Tuesday, February 24, 2009

Recipe: Diana's Kale-Bean Salad

(Photo: Kale-bean salad close-up)

For days after first tasting my husband's kale slaw, I kept thinking it reminded me of something else I had eaten, in fact eaten a lot of. Hmmmm, it finally came to me (aha!) that the dressing was very similar to my mother's recipe for a 3 bean salad. Thus, my recipe is a variation of Dick's kale slaw with several types of beans added to more mimic my mother's bean salad recipe and a couple of other changes, which turned out to be a very pleasant taste surprise.

I took this dish to the first picnic of the Michigan Lady Food Bloggers in July 2008. It was a hit (!!), so we have made it several times since. I included this dish as one of my three favorite kale recipes when I was interviewed about the health benefits of eating kale on the radio show 101 Foods That Could Save Your Life (to be aired February 28, 2009)

Kale-Bean Salad Recipe

Salad Ingredients:
• Fresh kale leaves (a variety is preferable, which you can easily grow or find at your local Farmers' Market, rather than only using the standard and tough curly kale found in the grocery store) - enough to end up with ~4 cups of small chop kale leaves without large stems
• 1/2 medium onion, small dice (I used a yellow onion from our garden)
• 1/3 fennel large bulb, small dice (or more to taste, but this was all I used)
• 1/2 red sweet pepper, small dice
• 1-2 cups garbanzo beans, cooked, drained (one 15 ounce can, rinsed well and drained, would work fine for all the beans)
• 1-2 cups black beans, cooked, drained
• 1-2 cups adzuki beans, cooked, drained
• 1-2 cups flageolet beans (or any white bean, but the light green of the flageolet beans adds a lovely, unusual color), cooked, drained
• 3-4 bulbs fresh garlic, very small dice (I used one huge elephant garlic clove)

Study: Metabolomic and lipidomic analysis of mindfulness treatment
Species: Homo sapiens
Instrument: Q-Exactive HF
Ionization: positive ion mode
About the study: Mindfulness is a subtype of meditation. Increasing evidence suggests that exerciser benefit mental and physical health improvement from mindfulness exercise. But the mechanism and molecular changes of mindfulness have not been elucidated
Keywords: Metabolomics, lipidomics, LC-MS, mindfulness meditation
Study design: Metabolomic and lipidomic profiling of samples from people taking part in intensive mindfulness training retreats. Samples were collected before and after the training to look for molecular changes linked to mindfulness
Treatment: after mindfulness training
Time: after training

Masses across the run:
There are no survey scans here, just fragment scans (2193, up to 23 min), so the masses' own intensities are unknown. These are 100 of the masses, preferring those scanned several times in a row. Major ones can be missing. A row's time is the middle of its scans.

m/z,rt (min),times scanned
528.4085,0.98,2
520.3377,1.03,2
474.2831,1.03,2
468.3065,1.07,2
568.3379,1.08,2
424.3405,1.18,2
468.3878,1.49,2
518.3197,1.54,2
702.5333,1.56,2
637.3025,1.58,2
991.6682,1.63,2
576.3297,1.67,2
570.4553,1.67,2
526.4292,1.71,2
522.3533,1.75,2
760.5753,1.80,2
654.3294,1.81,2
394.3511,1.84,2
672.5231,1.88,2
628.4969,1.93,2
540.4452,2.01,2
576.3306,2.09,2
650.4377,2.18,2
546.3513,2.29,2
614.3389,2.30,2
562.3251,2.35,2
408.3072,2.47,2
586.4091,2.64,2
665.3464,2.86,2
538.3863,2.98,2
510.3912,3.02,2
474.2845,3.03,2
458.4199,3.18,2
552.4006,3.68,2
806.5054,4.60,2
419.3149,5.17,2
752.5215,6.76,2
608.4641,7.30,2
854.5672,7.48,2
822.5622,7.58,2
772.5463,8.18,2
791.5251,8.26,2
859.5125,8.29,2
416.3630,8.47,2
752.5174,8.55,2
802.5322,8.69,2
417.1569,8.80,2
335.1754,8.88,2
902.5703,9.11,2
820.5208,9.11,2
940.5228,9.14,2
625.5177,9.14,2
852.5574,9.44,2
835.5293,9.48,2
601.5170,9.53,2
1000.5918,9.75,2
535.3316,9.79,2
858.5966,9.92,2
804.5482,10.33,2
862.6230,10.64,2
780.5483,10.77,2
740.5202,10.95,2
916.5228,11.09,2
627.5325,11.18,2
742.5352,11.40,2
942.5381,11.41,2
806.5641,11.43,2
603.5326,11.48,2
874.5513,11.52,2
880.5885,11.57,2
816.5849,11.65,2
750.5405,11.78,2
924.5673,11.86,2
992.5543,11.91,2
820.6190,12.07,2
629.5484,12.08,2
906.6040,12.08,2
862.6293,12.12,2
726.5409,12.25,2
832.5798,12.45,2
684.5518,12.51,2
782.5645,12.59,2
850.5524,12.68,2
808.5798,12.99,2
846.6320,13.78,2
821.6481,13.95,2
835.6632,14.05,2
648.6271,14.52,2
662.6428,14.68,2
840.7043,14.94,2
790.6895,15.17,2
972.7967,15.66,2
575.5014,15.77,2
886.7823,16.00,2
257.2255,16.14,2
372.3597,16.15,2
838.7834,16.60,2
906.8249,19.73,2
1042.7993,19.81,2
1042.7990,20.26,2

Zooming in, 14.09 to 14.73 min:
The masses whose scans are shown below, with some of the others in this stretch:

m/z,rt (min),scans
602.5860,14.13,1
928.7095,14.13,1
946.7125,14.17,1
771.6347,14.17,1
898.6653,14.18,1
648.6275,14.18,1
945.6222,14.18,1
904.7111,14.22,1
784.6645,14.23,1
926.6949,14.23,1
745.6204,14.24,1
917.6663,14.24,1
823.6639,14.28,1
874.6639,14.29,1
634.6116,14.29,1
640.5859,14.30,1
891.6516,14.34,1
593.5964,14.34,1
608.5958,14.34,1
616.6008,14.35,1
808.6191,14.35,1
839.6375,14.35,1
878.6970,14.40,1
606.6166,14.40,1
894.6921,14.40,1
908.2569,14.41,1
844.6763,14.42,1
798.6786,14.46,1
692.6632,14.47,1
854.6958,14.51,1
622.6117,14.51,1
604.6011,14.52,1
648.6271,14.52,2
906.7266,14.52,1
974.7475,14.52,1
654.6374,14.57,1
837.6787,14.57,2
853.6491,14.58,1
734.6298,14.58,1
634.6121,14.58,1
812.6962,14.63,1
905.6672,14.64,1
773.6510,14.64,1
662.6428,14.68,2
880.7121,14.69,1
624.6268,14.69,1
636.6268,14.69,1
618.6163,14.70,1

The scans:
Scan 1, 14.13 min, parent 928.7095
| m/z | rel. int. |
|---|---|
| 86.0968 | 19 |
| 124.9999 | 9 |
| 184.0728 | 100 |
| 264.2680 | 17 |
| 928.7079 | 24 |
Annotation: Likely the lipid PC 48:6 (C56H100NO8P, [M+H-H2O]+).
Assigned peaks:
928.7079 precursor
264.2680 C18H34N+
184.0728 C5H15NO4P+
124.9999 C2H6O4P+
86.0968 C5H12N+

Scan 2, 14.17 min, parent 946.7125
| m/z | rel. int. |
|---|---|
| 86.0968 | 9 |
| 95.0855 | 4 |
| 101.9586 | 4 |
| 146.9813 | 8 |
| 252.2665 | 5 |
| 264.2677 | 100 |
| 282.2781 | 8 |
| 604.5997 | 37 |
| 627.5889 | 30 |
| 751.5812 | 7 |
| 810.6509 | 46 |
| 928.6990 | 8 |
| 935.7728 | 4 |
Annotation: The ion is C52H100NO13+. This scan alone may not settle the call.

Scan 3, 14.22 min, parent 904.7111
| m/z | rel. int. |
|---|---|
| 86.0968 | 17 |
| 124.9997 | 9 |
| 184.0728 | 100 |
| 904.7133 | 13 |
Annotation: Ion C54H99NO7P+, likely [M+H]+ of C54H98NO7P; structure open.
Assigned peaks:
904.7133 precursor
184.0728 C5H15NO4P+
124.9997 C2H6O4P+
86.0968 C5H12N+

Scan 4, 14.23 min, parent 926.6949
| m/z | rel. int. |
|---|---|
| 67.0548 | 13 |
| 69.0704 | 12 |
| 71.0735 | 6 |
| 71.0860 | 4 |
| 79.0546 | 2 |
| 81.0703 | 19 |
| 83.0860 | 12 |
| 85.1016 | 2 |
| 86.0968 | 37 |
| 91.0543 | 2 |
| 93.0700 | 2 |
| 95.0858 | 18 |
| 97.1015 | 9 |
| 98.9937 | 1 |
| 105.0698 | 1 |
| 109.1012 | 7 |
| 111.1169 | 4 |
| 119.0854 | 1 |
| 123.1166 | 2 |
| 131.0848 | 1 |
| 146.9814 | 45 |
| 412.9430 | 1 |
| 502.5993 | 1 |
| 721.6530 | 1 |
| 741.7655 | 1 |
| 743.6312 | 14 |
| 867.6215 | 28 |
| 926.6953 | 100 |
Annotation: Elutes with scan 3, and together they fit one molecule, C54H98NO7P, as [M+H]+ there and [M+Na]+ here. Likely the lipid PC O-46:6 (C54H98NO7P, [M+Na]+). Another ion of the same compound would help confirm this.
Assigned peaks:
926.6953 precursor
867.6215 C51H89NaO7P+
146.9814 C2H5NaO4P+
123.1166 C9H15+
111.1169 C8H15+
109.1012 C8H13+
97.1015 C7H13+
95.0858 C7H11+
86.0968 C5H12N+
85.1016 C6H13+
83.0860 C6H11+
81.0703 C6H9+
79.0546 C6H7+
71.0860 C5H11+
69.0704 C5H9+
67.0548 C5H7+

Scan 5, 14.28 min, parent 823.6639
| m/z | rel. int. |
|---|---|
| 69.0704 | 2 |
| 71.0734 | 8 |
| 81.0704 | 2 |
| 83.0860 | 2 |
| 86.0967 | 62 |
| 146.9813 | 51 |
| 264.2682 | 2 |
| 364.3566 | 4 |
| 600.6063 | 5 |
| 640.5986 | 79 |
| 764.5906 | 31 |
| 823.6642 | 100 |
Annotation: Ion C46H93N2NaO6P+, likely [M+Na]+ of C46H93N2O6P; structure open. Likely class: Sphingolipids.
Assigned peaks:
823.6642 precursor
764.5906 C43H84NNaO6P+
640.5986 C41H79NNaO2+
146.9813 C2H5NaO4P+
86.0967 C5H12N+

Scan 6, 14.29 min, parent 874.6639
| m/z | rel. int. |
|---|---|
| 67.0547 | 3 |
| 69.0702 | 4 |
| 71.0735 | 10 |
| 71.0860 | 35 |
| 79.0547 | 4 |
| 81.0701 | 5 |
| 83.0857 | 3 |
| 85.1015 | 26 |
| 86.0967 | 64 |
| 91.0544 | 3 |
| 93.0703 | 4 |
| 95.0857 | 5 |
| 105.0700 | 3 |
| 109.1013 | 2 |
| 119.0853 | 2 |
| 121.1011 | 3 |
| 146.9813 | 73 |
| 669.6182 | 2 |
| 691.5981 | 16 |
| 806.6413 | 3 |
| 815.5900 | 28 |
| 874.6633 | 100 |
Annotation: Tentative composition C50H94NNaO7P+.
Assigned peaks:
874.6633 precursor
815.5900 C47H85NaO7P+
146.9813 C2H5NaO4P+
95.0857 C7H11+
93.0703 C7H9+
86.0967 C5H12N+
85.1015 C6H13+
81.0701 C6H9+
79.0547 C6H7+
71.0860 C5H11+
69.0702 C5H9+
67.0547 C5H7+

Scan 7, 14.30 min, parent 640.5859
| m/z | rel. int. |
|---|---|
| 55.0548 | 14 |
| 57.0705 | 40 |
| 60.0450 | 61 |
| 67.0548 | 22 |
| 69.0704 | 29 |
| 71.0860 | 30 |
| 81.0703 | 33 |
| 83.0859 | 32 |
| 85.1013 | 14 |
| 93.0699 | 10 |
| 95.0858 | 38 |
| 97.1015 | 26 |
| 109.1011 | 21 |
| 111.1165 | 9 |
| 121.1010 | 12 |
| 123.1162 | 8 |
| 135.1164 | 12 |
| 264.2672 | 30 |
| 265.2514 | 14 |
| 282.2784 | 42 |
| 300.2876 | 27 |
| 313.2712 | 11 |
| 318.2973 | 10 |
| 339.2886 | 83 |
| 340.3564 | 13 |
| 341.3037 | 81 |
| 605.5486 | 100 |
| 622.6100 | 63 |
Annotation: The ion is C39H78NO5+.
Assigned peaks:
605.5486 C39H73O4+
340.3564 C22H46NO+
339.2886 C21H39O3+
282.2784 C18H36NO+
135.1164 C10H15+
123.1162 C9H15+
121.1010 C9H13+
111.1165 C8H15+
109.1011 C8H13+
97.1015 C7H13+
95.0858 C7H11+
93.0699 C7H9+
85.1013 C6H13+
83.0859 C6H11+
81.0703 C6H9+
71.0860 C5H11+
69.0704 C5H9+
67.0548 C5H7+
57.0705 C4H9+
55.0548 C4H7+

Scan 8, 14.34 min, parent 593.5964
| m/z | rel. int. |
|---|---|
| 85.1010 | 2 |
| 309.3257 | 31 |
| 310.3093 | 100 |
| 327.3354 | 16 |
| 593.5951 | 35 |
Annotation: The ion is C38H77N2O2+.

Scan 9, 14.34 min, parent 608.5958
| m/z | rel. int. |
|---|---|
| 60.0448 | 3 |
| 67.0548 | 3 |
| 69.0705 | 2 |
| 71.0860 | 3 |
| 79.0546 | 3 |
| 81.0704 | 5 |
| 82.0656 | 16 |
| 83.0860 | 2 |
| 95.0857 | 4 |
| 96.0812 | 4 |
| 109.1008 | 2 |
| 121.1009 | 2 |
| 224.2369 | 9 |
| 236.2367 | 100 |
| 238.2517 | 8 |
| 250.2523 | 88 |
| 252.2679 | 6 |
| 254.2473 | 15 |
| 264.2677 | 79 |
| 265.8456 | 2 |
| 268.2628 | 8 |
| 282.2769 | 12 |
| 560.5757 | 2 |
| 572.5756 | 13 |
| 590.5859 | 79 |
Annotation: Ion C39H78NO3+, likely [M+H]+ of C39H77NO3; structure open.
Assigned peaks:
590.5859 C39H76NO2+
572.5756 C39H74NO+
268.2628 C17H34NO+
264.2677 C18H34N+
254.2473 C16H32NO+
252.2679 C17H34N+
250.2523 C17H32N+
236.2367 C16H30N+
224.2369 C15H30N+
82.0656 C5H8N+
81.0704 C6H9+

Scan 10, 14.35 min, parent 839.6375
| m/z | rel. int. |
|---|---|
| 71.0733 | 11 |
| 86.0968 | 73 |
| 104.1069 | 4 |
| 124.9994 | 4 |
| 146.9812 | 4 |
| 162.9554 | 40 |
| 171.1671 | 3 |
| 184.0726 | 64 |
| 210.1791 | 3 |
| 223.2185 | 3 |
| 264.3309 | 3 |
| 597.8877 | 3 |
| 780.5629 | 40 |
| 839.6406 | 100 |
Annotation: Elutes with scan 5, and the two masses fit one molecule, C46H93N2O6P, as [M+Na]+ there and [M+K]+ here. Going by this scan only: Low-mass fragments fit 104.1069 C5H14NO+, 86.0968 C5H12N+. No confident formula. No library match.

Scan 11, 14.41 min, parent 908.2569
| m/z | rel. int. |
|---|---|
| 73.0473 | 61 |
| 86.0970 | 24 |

Dressing Ingredients:
• 1/3 cup brown sugar
• 2 tablespoons balsamic vinegar
• 2 tablespoons white vinegar
• ¼ cup water
• ¼ cup olive oil
• 1 teaspoon fennel seeds
Blend dressing ingredients together in a blender or food processor (the fennel seeds did not completely blend but end up as chopped pieces, which is fine)

1) I washed the kale, trimmed away the big or tough stems, shook the leaves dry, then spun them in the salad spinner to dry even more (surprisingly little water was left after shaking dry initially). I diced the leaves into small pieces with a chef's knife. It sounds like a lot of work, but the dicing went quite quickly. In fact, I had picked more than enough kale from our garden.
2) Dice the onion, fennel, and red pepper.
3) Toss all together with the kale and beans in a very large bowl.
4) Add the dressing and toss again. This dressing recipe made the bare minimum of dressing for this amount of salad. I think next time I might experiment with making 1-1/2 times the dressing amount.
5) Allow to marinate to blend flavors, then transfer to a serving bowl where all the beautiful colors of this salad can be seen and appreciated.

I was worried both that the fennel would be too strong or that it would not be discernable. However, I was as pleased as could be at the subtle flavor that the amount of fresh fennel and seeds I used contributed to the overall salad. One friend attending the picnic where I took this salad said she didn't think she liked fennel but maybe she did! I don't recall that my mother ever used fresh fennel or fennel seeds in anything she cooked. I think adding the fennel and kale makes a refreshing update to her bean salad (which was my only introduction to dried beans while growing up).

Make a large batch of this colorful and delicious recipe, and enjoy 'good eatin' along with your good health for several days this week. :-)

Where kale is more than decoration on my plate!
Diana Dyer, MS, RD


Anonymous said...

So what types of kale do you grow? You mentioned a variety of types.

Diana Dyer said...

The first variety I planted was Early-curled Siberian kale, an heirloom seed directly from the Monticello gardens, home of Thomas Jefferson. Some of these plants have overwintered nicely thus I have been able to collect seeds and keep it growing. We also grow a mixture of 5 varieties of Wild Siberian kale (Territorial Seeds), lots of red stems and leaves, blue kale, flat and curly leaves. We replanted several rows of that at the end of last summer, which I harvested up until the final heavy snows in December. I am hoping that some of that comes back!